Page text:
Google Glass Takes Art Basel: Artist David Datuna Lets You Try on a Pair
Art and technology are no strangers. (Think of LED-spangled fashion shows, CGI special effects, or TM Sisters' psychedelic video installations.) We've seen art and technology come together before, and we'll see it again during Art Basel this year -- in a whole new light.
All photos by Kiwi Arts Group USA
New York resident artist David Datuna has chosen Miami's biggest art week to unveil his "Viewpoints of Billions" series, which uses Google Glass to create an interactive art experience.
Hold on to your seats, because Google is officially taking over the art world.
Using the help of Google Glass - which, we've learned, is simply referred to as 'Glass,' never glasses - Datuna has created work to be shown in the Design District during Art Basel next month. The Glass is not only innovative in the way Datuna is using it for the exhibit, but it has also influenced him as an artist: "Glass has started to change the way I view the world of art and my role in contributing to society as an artist."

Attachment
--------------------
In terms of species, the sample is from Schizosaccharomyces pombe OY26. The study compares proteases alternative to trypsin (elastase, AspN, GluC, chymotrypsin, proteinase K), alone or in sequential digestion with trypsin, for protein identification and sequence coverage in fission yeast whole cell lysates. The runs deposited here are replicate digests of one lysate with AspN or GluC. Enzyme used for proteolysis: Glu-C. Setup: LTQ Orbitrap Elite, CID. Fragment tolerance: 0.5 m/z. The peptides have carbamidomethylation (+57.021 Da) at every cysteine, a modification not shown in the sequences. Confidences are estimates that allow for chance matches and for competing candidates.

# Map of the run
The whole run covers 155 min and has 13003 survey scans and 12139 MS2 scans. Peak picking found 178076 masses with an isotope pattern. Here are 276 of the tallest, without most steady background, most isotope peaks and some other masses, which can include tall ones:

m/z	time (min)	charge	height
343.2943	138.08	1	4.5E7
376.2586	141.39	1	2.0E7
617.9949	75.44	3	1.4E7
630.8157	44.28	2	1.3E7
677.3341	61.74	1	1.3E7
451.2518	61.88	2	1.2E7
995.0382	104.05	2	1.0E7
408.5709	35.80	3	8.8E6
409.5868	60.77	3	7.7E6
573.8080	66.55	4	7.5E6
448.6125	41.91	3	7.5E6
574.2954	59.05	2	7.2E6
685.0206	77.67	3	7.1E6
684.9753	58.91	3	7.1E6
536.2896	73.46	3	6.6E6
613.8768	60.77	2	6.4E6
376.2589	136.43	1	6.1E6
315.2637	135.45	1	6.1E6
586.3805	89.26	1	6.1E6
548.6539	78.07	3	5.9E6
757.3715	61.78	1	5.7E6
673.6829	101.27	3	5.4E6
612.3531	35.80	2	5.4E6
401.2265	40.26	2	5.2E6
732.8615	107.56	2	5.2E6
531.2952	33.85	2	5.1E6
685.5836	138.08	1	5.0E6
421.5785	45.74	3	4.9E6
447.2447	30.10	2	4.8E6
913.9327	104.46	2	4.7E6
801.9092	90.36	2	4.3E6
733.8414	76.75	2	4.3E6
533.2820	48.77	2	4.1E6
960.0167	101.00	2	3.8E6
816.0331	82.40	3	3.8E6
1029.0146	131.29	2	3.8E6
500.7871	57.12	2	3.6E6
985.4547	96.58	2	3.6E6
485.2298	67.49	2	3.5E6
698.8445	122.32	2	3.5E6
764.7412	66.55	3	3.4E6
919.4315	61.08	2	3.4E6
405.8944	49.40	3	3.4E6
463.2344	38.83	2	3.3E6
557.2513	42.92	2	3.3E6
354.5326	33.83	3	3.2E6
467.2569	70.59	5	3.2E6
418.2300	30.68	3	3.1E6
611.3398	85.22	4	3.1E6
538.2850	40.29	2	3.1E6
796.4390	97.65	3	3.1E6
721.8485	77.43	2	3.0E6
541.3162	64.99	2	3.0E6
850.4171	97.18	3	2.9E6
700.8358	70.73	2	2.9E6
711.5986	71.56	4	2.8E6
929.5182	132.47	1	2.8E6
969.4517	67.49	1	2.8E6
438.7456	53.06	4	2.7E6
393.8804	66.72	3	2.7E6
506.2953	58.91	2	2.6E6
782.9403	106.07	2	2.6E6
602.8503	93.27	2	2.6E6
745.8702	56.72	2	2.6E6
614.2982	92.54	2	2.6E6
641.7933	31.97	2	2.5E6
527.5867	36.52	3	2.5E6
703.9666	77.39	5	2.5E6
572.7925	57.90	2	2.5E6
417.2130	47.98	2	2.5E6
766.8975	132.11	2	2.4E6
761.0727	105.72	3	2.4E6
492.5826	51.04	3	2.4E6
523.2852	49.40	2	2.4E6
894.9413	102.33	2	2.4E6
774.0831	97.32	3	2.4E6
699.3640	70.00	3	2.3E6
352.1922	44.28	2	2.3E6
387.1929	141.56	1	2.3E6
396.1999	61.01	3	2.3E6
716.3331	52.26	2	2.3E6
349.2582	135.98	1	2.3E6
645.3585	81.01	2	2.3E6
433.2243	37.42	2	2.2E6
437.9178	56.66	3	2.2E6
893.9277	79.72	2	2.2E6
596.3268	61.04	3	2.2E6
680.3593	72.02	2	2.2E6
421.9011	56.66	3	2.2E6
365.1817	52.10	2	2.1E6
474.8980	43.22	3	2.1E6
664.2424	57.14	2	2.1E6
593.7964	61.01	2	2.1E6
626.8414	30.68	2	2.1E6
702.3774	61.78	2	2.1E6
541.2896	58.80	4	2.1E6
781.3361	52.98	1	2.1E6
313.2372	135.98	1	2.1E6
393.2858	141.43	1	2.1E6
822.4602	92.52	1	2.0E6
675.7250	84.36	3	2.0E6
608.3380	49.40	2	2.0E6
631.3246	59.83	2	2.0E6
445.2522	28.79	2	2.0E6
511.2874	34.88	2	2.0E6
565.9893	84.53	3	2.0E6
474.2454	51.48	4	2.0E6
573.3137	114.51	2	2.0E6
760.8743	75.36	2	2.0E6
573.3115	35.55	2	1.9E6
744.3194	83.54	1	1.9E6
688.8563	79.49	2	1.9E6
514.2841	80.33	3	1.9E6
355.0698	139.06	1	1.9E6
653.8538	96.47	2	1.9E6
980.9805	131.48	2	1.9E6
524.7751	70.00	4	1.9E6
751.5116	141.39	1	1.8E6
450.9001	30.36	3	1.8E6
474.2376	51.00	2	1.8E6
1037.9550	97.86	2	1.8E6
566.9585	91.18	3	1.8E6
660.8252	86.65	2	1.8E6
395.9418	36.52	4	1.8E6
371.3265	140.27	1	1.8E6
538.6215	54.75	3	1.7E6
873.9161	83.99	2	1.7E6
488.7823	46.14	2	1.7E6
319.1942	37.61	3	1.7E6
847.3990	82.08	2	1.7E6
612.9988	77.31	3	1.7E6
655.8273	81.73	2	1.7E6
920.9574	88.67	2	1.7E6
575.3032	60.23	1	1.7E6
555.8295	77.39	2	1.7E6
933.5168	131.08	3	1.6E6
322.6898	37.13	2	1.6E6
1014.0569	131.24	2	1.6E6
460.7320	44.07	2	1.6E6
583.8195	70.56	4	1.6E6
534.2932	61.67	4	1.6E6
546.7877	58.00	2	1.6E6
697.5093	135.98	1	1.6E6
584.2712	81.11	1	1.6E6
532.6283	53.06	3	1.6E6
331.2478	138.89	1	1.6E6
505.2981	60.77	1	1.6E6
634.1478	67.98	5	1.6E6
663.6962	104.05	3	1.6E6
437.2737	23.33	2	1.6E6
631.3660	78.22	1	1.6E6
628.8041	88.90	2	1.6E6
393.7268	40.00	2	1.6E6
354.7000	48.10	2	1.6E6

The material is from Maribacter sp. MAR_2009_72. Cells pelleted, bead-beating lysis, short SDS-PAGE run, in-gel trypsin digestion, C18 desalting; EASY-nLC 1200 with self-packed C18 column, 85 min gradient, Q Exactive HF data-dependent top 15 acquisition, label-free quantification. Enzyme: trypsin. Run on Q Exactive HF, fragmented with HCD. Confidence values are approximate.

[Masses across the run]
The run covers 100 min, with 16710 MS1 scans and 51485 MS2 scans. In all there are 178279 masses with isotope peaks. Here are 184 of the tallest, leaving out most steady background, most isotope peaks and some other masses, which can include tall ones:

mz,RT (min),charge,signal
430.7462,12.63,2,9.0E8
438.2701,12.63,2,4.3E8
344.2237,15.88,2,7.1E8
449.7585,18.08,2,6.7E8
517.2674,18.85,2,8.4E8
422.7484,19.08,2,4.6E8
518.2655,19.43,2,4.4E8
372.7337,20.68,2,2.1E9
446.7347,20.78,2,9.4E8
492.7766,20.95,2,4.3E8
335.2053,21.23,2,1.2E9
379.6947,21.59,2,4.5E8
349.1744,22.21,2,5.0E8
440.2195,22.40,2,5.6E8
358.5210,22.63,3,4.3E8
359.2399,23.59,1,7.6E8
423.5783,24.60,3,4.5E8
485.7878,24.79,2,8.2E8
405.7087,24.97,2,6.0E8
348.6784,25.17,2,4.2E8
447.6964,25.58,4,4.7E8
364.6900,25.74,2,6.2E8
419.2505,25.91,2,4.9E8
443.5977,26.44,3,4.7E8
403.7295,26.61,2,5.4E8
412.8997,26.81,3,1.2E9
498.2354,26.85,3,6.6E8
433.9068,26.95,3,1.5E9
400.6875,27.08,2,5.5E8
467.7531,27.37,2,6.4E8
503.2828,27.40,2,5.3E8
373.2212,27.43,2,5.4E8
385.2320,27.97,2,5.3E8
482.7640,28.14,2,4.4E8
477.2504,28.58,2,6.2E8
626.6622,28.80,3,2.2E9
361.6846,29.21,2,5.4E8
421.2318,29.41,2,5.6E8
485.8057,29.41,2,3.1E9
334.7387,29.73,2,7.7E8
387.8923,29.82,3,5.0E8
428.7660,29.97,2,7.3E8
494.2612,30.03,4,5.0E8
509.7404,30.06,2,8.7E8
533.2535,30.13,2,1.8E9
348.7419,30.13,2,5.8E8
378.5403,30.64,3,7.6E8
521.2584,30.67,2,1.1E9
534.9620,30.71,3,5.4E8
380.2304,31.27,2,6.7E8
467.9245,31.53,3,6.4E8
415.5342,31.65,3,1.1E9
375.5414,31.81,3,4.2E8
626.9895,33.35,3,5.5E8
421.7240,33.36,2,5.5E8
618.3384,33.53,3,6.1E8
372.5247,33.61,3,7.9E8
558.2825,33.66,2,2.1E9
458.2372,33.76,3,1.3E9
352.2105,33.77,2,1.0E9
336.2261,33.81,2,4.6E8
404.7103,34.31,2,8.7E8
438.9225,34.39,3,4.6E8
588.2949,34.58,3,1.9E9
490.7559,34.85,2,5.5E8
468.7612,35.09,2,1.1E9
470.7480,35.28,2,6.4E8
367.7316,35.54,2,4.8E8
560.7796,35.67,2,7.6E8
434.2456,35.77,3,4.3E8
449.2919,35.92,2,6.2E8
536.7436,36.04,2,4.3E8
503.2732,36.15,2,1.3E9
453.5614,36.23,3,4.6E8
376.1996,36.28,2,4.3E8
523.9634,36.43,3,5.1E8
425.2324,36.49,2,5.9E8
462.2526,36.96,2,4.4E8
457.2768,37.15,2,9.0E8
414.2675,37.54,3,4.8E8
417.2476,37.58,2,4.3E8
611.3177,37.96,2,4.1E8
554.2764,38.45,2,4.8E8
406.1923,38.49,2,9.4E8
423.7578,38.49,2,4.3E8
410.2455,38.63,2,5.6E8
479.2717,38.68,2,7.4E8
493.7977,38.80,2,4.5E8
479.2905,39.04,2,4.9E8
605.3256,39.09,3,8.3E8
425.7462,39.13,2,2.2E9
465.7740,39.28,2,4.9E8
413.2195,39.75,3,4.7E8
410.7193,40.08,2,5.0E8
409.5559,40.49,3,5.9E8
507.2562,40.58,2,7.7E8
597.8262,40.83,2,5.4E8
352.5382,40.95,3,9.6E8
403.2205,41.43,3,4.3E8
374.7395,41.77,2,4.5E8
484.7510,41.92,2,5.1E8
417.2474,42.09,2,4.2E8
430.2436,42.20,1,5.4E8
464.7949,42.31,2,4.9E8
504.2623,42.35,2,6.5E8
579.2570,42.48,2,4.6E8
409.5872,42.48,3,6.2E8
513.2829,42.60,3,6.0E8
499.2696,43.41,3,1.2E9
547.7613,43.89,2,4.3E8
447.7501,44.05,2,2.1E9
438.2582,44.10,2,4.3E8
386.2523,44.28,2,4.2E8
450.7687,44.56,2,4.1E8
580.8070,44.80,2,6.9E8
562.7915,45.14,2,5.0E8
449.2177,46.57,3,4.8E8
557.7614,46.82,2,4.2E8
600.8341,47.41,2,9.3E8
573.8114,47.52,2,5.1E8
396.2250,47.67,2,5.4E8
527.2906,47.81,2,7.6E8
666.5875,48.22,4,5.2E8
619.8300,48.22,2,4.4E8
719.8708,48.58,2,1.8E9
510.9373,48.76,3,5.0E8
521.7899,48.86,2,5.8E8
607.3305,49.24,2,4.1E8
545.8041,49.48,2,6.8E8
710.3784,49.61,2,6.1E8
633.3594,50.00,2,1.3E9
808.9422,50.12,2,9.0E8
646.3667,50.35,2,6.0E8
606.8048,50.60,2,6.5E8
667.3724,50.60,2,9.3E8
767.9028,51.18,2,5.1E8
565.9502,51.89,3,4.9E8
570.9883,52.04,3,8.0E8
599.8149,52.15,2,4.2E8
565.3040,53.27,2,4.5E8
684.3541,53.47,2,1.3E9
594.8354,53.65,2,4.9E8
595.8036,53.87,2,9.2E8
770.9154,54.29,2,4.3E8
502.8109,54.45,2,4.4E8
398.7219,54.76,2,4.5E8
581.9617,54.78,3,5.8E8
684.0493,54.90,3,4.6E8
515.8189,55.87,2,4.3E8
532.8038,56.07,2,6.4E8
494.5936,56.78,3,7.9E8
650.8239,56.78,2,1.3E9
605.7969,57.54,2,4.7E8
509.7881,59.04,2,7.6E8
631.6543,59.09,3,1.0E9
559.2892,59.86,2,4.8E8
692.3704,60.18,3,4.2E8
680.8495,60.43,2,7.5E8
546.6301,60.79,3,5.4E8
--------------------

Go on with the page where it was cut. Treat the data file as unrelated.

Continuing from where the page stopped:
"I know now that the impact of Glass and wearable technology will forever change the way people view the world in general. It's a completely new experience we won't fully understand until we're immersed in it on a larger scale as a society," he says. And Art Basel is your chance to get a taste of that immersion.
Attendees will have the opportunity to try on a pair at Datuna's show, and if you opt in for the total experience, your facial expressions will be recorded and archived.
"Once you are fitted with Glass, your experience begins," explains Datuna. "The flag will communicate directly with its audience, prompting questions through the viewfinder of Glass." In other words, you will be having a conversation with the artwork - very cool.
But not so fast, Google isn't letting just anyone and everyone try on their scientific marvel. Datuna says how guests will be required to sign up on a list and they will get a text when it's their turn to view the USA flag using Glass. In the meantime, he hopes you'll keep busy and "see some of my other work, walk around, and view other exhibits."